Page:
The Nov. 16 resolution does contain many factual “whereas” statements, including statements about what the PFC is and how it functions, as well as details about anti-discrimination rules and equal protections under the law.
But Johnson took some liberties in her wording, and that’s a problem.
In one of those “whereas” statements, Johnson declares that the PFC’s punishment of former Police Chief Martin Skibba was “insufficient…in addition to their four-month suppression of the May 6, 2020, Wausau Police Department’s Internal Investigative Report.”
Regardless of personal opinion about Skibba’s actions, or the punishment, the facts are these:
- The PFC was acting on legal advice by a lawyer with extensive experience working with police and fire department matters.
- Skibba’s punishment—a 15-day unpaid suspension, and the requirement to undergo counseling before returning to duty—was based on city policy at the time of the offense (though relevant policies are currently being amended).
- That lawyer, the mayor’s office, and the city attorney have all verified the PFC acted in accordance with city policy and state law.
- Police investigative reports aren’t released unless criminal charges are filed or until it’s been completed—and even then, it sometimes is only available to certain parties under state law. The Wausau Police Department never had an opportunity to finish its investigation because Skibba resigned prior to its conclusion.
Johnson also wrote the city council “remained mostly silent about the Police and Fire Commission’s actions” until the publication of her Nov. 16 resolution. The facts:
- The council doesn’t actually have a say in the matter under state law. However, as council president, Johnson herself had the authority to release some type of statement on behalf of the council at any time.
- PFC President Gary Wescott has repeatedly stated that the commission hadn’t received any inquiries from Johnson on the Skibba matter—and that she had not attended a PFC meeting in nearly three years.
While Wiza attempted to assert the facts at the Nov. 16 council meeting, his pleas fell on deaf ears, and the resolution passed. That means insofar as the city is concerned, the PFC’s response was indeed “insufficient” and will forever remain part of the city’s official record.
There’s another piece to this that isn’t contained within the resolution but is important for context. In June, Johnson introduced a new media policy for the city of Stevens Point. The policy restricts city employees’ communication with the press and was introduced because Johnson said she felt it was unacceptable that the city council learned about the Skibba incident from the press, as opposed to Wiza.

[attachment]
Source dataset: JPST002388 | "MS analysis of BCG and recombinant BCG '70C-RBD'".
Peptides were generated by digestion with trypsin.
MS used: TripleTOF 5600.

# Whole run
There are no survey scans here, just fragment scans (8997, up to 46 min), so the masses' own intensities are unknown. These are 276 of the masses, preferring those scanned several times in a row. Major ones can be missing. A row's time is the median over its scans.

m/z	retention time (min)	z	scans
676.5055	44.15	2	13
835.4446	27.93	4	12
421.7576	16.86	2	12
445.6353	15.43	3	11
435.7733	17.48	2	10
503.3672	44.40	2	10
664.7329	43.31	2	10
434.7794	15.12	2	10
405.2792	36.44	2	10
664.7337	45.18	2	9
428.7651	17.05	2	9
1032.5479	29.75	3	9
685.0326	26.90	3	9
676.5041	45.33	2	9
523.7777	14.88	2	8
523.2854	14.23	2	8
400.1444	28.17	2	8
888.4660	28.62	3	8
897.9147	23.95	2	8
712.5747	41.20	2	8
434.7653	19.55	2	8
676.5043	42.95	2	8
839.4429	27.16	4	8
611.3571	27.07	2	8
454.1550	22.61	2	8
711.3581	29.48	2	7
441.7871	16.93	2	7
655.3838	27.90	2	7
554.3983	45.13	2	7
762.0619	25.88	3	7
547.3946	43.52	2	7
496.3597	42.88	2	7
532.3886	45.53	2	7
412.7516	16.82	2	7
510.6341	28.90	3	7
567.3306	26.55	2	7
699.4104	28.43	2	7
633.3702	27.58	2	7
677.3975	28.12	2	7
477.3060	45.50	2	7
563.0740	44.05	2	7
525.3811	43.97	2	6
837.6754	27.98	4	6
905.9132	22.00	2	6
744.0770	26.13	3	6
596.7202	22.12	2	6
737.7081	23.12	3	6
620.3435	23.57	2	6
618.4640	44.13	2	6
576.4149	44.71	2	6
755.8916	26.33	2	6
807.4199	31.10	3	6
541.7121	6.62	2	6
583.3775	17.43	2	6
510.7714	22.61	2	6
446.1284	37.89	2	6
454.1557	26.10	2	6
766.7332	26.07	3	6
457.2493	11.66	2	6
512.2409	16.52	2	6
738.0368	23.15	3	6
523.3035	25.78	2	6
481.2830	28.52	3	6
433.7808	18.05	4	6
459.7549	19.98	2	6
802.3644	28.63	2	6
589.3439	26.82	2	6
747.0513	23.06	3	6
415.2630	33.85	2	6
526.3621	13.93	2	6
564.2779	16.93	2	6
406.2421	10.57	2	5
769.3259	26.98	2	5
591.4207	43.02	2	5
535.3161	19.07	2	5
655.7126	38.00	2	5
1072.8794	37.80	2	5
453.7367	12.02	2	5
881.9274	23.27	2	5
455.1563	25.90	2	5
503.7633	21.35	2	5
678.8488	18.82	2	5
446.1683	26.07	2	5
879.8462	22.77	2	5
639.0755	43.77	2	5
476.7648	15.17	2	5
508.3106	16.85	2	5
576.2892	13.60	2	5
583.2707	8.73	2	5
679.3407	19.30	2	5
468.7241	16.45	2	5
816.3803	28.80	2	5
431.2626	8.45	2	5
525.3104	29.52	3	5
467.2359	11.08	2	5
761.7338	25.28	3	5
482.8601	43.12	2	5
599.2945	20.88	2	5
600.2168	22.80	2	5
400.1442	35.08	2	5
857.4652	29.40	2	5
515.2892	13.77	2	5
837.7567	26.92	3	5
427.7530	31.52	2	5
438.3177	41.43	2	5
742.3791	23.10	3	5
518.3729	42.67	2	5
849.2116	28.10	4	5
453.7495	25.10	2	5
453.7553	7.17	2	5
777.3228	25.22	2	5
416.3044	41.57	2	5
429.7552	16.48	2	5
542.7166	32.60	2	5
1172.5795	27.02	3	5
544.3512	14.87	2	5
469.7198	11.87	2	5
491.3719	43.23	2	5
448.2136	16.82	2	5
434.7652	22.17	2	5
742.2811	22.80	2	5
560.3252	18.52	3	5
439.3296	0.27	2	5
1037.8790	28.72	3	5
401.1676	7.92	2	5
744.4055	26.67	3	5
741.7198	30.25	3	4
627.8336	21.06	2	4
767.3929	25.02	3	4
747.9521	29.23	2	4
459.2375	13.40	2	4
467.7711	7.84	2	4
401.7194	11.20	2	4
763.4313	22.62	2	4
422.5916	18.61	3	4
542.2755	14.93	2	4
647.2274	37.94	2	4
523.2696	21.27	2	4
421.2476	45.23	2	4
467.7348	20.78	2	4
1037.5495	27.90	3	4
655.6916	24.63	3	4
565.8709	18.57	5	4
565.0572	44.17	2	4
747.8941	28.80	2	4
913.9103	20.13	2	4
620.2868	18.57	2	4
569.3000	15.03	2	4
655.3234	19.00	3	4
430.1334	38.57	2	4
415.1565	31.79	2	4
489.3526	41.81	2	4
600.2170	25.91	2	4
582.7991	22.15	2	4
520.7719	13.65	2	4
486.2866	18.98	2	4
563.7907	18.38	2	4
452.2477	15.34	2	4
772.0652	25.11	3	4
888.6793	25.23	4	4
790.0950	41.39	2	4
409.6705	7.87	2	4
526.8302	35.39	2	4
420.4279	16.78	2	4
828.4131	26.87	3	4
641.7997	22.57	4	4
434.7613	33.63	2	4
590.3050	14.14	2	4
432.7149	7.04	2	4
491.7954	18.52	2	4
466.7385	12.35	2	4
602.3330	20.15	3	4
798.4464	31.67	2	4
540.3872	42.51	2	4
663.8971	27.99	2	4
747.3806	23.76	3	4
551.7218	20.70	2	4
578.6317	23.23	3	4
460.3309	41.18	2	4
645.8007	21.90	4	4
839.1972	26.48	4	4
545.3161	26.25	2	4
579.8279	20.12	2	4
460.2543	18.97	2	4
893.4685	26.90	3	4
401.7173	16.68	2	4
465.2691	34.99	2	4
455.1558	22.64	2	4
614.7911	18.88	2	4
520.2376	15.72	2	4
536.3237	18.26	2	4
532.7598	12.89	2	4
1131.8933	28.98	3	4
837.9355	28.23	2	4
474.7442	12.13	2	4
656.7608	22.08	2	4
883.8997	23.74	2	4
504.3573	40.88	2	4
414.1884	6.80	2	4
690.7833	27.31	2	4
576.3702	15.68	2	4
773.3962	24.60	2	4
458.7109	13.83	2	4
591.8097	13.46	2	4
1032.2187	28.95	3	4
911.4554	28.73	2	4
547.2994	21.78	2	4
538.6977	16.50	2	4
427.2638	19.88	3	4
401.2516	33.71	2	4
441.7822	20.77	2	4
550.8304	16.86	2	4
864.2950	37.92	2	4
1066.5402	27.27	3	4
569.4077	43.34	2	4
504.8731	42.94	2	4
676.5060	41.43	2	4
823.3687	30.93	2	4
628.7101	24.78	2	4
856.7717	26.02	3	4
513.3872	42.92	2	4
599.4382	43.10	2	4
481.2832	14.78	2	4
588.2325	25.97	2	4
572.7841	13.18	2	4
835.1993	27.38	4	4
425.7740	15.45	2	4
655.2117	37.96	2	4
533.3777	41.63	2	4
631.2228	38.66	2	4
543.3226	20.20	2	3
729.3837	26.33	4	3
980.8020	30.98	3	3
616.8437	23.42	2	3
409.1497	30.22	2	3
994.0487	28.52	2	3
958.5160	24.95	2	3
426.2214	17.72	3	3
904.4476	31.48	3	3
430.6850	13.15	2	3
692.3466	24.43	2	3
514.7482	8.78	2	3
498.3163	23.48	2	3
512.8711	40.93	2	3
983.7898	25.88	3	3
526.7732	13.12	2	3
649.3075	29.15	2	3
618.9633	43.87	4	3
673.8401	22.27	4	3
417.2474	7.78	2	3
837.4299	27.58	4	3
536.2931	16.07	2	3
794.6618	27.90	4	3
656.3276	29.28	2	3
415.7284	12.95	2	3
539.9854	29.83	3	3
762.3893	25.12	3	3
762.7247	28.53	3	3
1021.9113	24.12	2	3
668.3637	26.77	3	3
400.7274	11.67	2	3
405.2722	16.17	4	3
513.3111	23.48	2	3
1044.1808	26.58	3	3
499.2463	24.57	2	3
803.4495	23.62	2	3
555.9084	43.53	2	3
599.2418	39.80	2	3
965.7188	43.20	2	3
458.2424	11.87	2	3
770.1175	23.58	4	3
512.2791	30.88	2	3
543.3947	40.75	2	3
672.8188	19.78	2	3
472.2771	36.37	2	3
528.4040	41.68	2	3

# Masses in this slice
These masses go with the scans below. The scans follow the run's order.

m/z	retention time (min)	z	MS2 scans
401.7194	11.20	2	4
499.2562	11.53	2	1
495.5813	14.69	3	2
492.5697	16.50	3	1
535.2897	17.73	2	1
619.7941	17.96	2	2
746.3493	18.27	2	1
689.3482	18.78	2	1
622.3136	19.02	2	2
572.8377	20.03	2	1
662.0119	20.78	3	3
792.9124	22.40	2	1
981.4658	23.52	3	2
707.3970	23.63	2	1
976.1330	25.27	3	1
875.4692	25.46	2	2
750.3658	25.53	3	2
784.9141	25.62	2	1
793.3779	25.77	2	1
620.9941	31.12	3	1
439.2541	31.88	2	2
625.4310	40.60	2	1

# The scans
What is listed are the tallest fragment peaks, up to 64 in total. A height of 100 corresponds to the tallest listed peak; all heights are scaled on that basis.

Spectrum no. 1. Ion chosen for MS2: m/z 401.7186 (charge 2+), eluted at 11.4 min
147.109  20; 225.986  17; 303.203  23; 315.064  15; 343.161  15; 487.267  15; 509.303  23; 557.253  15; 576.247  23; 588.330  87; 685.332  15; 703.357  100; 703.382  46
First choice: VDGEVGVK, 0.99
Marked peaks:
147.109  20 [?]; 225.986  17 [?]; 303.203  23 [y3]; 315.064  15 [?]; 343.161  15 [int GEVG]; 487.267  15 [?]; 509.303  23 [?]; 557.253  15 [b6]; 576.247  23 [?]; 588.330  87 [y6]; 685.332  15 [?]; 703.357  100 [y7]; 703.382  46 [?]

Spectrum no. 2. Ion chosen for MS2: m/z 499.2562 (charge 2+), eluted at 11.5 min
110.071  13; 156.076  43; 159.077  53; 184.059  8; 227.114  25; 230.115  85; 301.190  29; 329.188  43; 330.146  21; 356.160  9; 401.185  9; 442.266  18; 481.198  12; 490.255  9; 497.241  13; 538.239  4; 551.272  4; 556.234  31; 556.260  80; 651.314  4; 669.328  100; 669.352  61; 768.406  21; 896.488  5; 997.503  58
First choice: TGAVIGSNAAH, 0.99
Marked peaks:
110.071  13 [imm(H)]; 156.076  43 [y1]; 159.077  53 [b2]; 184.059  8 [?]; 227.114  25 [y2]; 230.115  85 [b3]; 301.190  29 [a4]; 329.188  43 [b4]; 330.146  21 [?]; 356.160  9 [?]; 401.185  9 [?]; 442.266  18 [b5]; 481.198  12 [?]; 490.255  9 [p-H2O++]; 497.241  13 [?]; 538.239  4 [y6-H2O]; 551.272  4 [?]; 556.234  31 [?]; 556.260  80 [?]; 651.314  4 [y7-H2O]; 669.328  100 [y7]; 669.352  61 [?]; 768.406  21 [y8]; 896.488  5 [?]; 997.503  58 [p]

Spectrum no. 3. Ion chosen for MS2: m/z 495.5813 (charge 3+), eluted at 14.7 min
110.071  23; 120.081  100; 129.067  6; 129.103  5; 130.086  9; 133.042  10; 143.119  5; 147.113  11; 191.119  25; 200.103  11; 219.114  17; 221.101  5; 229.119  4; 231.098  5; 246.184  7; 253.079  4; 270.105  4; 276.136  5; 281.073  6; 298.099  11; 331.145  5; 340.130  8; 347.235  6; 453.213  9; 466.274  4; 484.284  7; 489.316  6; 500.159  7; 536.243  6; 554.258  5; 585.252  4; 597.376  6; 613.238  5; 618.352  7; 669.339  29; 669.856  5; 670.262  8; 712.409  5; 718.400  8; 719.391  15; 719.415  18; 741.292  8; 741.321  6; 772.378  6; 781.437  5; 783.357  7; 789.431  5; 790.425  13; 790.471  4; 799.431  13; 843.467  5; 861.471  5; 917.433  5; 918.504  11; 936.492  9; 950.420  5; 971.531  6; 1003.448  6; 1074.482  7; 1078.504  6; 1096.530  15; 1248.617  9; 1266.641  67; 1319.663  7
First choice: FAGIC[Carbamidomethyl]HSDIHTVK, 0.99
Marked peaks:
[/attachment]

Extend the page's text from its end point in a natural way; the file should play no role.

One of the policy requirements holds that the city council is notified immediately of all communication with the news media. The policy passed unanimously with minimal discussion.
As a direct result of this, Wiza now utilizes the city’s website and his personal Facebook page as a de facto method for distributing city news and announcements. The long-held practice of sending press releases to the news media in advance of a city event, as well as communication with any city employee not considered a Public Information Officer, came to a screeching halt.
Individually, these new policies and declarations might seem innocent. Combined, they show a systemic removal of checks and balances within city government, pushing us towards a more powerful city council, a weaker mayor’s office, and far less communication with the press.
That’s not democracy.
One could also argue this resolution has created a foundation for a potential future referendum to remove the optional powers PFC and return direct oversight of police and fire departments to the city council—since the PFC acted in the “insufficient” manner already on record.
I attempted to explain all of this to my city council representative. Ms. Fischler seemed eager to hear me out and listened intently, and I asked her to use my comments anonymously during the public council discussion that evening.
But she never raised my concerns during the meeting. I doubt they’d have influenced the outcome, but not mentioning the potential for the risks, at least as I saw them, seems to show a dereliction of duty for an elected representative.